It is really an exciting experience if you do not believe in cruelty towards animals. My emotions were mixed when all this was happening. I was excited by seeing and getting so close to the animal which we fear so much and at the some time there was a kind of disgust because of the death cry of the chicken used for creating a live show for human entertainment.
Then we moved on to the border. I had a fixed image of land borders in mind. Having seen on television the land borders between India and Pakistan, I always thought that land borders are tightly protected with presence of military forces. What we actually saw here was something which gave us a feel of custom check post or simple toll gate. There were offices of customs and the immigration services on the border and the road was closed by putting a gate on the border and fence on the sides. Huge cargo trucks stopped at the gate and then after getting clearance, passed further. There was a structures erected at the gate but with its faded blue colour and dust accumulated on its wall, it gave an impression of a toll gate somehow. (I got reminded of the dusty toll structures in Mumbai after seeing this one). Across the gate there is a no man's land for about 800 m and then there is an entry point for Burkina Faso. Since we had not brought our passports with us we did not try to venture beyond this exit point. But local people were just crossing it as if it was a general check post. For people, who were walking or going on motorbikes, there was no check at all.
Border Post at Paga

While walking on the streets, we were attracting attention of the people in the street, as we all were wearing IVO (I Volunteer Overseas, the VSO-MITRA venture in India) T- shirts. But I think the people in Paga are accustomed to foreigners so much that very few people came forward to speak to us. Along with English, many people were also speaking in French. On the street, there was a big group of Fulani herdsmen who were dressed in beautiful bright clothes. They greeted us "Bon Jour" which means "good day" in French. While we were taking photographs of the border gate, one man came towards us talking loudly in French. As we did not understand anything, he went away laughing. Walking in the scorching heat of the afternoon made us tired and we started our journey back.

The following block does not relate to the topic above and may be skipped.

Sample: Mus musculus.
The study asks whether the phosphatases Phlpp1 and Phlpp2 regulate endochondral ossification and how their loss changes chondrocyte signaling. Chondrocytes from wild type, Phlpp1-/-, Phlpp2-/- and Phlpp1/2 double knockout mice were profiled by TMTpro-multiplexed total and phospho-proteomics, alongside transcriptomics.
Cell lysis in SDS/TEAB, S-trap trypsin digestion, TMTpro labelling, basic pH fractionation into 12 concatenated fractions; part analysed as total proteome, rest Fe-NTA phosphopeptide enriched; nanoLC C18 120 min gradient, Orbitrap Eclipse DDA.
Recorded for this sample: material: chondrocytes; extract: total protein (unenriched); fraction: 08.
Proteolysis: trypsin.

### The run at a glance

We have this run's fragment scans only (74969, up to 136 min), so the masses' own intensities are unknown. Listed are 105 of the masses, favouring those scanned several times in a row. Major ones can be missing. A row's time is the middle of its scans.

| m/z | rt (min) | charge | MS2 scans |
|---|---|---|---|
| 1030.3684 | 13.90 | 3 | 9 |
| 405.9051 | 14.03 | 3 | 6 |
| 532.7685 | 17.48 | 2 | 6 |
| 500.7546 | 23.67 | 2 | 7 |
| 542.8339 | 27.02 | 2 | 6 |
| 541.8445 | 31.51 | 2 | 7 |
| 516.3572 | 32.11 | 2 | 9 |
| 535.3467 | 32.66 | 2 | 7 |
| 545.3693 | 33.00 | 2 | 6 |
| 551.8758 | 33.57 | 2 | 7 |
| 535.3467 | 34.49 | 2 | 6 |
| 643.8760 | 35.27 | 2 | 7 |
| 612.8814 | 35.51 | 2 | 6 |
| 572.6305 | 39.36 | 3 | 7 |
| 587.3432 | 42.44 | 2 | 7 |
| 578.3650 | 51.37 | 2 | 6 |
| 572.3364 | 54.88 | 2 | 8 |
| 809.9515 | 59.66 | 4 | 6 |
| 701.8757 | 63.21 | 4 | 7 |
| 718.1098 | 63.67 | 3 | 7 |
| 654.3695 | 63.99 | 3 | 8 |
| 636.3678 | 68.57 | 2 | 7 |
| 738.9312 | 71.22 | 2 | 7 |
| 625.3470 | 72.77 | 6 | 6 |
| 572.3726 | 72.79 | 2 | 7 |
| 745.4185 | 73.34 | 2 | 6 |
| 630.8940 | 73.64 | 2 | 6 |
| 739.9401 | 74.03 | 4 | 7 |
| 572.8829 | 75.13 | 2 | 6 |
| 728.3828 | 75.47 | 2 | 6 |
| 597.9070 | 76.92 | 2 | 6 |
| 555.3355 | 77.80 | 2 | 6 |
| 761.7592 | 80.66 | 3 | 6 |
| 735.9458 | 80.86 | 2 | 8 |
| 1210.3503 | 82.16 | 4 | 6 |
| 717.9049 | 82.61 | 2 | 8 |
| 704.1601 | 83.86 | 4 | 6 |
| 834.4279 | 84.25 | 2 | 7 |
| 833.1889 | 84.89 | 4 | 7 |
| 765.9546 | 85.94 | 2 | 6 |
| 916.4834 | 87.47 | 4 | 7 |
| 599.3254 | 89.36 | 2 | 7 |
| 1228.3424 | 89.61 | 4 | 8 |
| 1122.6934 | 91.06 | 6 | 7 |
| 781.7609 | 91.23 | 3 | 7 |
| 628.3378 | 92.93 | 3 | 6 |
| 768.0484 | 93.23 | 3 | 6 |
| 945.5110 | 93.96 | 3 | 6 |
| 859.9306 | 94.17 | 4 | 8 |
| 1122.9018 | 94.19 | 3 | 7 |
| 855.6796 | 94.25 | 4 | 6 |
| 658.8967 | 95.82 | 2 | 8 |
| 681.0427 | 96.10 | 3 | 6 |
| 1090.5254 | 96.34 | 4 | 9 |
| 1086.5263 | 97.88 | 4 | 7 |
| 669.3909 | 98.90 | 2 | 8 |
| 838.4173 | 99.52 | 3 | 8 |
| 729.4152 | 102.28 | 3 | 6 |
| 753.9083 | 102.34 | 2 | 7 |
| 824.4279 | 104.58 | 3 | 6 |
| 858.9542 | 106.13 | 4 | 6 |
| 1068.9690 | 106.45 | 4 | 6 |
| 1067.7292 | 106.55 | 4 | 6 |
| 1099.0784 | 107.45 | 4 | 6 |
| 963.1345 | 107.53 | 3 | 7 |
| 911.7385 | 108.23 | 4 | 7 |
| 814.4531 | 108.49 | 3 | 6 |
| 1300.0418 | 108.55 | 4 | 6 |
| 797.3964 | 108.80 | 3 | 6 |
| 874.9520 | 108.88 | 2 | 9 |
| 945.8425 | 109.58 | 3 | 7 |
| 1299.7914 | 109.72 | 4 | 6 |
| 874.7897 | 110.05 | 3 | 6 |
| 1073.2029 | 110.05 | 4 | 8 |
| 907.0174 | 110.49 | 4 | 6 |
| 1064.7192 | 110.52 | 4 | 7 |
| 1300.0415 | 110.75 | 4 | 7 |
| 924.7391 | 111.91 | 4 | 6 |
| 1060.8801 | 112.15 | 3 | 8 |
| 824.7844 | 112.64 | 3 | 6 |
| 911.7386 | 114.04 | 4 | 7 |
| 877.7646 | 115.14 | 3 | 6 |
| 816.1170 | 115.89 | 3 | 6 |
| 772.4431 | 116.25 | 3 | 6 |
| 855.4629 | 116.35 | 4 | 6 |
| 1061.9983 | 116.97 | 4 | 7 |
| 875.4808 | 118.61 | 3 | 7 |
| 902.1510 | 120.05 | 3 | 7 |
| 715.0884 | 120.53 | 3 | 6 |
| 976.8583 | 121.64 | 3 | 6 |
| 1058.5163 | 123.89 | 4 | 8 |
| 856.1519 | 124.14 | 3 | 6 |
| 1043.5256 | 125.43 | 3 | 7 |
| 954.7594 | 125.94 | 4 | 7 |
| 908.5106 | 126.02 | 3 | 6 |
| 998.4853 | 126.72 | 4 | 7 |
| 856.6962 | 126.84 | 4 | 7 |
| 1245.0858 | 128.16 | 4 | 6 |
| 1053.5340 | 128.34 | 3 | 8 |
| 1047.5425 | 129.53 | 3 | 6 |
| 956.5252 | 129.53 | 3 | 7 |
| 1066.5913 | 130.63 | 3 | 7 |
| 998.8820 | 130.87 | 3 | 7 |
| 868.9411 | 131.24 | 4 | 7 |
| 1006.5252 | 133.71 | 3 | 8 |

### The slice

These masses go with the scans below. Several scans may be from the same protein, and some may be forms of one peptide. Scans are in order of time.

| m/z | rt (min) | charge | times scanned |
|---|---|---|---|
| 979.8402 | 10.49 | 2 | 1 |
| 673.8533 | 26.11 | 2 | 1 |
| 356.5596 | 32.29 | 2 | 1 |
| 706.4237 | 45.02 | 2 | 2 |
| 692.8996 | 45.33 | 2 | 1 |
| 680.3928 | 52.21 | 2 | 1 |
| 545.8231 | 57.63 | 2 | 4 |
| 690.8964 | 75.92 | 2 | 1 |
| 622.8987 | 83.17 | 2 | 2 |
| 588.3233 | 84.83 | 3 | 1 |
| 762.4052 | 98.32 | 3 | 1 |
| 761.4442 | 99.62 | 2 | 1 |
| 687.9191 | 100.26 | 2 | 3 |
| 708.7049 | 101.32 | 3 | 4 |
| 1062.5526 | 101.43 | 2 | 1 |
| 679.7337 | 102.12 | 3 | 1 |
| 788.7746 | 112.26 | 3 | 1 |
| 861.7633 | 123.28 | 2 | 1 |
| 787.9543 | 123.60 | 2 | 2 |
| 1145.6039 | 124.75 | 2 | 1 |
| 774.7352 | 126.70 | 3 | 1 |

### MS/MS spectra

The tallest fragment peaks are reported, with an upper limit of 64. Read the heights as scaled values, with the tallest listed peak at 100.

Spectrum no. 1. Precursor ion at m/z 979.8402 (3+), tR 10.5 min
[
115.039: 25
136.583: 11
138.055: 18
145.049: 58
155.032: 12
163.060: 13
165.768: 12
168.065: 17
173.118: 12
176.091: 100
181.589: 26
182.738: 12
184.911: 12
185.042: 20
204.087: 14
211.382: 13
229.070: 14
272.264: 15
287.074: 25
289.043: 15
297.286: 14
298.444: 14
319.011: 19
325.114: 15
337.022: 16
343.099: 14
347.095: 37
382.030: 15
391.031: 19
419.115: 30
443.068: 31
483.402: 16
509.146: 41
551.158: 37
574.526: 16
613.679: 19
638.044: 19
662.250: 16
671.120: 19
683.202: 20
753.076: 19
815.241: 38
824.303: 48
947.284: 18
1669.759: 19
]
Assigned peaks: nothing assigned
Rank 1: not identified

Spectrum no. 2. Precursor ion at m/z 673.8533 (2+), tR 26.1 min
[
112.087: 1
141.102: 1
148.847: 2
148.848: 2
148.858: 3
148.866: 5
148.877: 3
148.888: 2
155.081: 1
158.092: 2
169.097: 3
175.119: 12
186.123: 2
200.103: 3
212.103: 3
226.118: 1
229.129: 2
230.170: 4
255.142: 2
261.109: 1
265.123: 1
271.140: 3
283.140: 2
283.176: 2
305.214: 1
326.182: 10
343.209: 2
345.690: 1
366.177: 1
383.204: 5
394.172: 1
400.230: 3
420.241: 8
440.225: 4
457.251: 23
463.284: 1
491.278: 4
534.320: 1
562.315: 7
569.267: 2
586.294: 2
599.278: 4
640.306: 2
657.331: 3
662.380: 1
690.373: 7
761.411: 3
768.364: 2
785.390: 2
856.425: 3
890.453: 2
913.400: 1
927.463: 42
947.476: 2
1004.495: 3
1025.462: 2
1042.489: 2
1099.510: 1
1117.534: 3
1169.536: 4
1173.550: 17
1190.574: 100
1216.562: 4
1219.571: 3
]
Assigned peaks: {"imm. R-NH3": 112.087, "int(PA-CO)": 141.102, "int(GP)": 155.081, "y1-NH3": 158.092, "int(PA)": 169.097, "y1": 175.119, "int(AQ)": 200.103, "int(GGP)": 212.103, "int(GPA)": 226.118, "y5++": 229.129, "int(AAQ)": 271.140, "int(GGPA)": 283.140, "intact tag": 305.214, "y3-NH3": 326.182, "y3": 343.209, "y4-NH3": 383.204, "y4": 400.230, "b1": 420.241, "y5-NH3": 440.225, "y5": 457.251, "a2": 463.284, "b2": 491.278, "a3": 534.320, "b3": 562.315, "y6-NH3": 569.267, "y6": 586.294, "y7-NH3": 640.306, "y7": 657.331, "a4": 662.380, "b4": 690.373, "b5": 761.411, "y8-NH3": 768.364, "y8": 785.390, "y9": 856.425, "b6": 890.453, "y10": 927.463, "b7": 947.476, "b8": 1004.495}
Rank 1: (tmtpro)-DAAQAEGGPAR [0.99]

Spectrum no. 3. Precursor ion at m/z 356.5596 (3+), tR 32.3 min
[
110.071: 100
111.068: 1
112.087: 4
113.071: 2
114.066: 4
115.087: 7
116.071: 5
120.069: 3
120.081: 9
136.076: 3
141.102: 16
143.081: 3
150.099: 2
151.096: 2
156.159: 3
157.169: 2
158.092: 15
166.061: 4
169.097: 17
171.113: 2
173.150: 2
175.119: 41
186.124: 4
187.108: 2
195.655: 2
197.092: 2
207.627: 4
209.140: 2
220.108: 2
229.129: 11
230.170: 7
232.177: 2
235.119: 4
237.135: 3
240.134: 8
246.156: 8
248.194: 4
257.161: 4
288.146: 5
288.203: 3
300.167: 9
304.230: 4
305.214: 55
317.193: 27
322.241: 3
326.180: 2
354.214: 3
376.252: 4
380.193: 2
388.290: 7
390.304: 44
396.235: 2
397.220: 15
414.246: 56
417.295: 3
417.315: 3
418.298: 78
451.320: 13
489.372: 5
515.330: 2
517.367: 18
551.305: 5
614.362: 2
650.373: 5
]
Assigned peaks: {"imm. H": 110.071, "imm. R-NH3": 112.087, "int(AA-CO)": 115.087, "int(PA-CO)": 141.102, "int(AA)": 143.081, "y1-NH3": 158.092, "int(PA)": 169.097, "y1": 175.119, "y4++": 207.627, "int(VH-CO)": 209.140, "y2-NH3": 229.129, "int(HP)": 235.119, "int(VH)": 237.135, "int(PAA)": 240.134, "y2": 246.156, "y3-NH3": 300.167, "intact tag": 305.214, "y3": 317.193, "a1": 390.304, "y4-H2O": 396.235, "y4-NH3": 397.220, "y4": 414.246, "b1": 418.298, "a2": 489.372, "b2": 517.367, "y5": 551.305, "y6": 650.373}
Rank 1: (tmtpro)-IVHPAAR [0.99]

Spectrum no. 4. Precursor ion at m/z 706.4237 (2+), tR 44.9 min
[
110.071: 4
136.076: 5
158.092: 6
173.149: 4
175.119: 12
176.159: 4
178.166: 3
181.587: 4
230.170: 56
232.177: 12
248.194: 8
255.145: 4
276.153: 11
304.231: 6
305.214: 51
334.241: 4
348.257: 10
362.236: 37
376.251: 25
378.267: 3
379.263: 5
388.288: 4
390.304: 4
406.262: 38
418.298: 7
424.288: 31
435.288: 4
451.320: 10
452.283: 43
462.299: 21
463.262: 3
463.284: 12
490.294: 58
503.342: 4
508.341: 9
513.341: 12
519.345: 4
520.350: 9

The iVO (I volunteer Overseas- VSO’s India unit) Gang on the streets of Paga (From left to right- Sachin, Rose, Rahul and Ketan. Raj is missing because he was taking the photograph)
Before ending this post some words on the business of cashing in on the tourists at Paga. There are three tourist attraction in this town and all of them charge very high fees to the foreigners. It is all in the name of keeping history and traditions alive. Slave camp did not have any official rate card with them. They started to tell us that there is separate camera fee after starting the tour and we need to pay some tip to the people who played on the entertainment stone of the slaves when we reached that point. At the Crocodile Pond they tried to sale us a chicken for 8.00 cedis which in the market could have been only 4.00 cedis. Fortunately our Indian skills of bargaining helped us to get through and instead of paying a big sum, we could manage within a lesser sum, which was still very costly. The people at the pond were complaining to us that larger crocodiles did not come out because we did not give them enough money. I also have to mention here that these crocodiles are considered as sacred by the local people but it is a thriving tourist business using this sacred animals. As we personally do not believe in the sacredness of the crocodiles it was okay for us to hold their tales and getting photographed.
The taxi driver whom we requested to take us for the detour to slave camp also tried to gain some extra cash from us by taking us to crocodile pond without asking us. As the place is not organized properly in the form a tourist circuit people are after fast cash. There is not much of maintenance and structural improvement at the crocodile pond and 500 m of road to the pond is still poor. They must be getting good sum of the money from the tourists which is not going into the development of the place for sure. Due to these reasons we dropped our plan to visit chief's palace as apart from the entrance fees and they might have started asking for some donations.
Having said these words, I now end this post.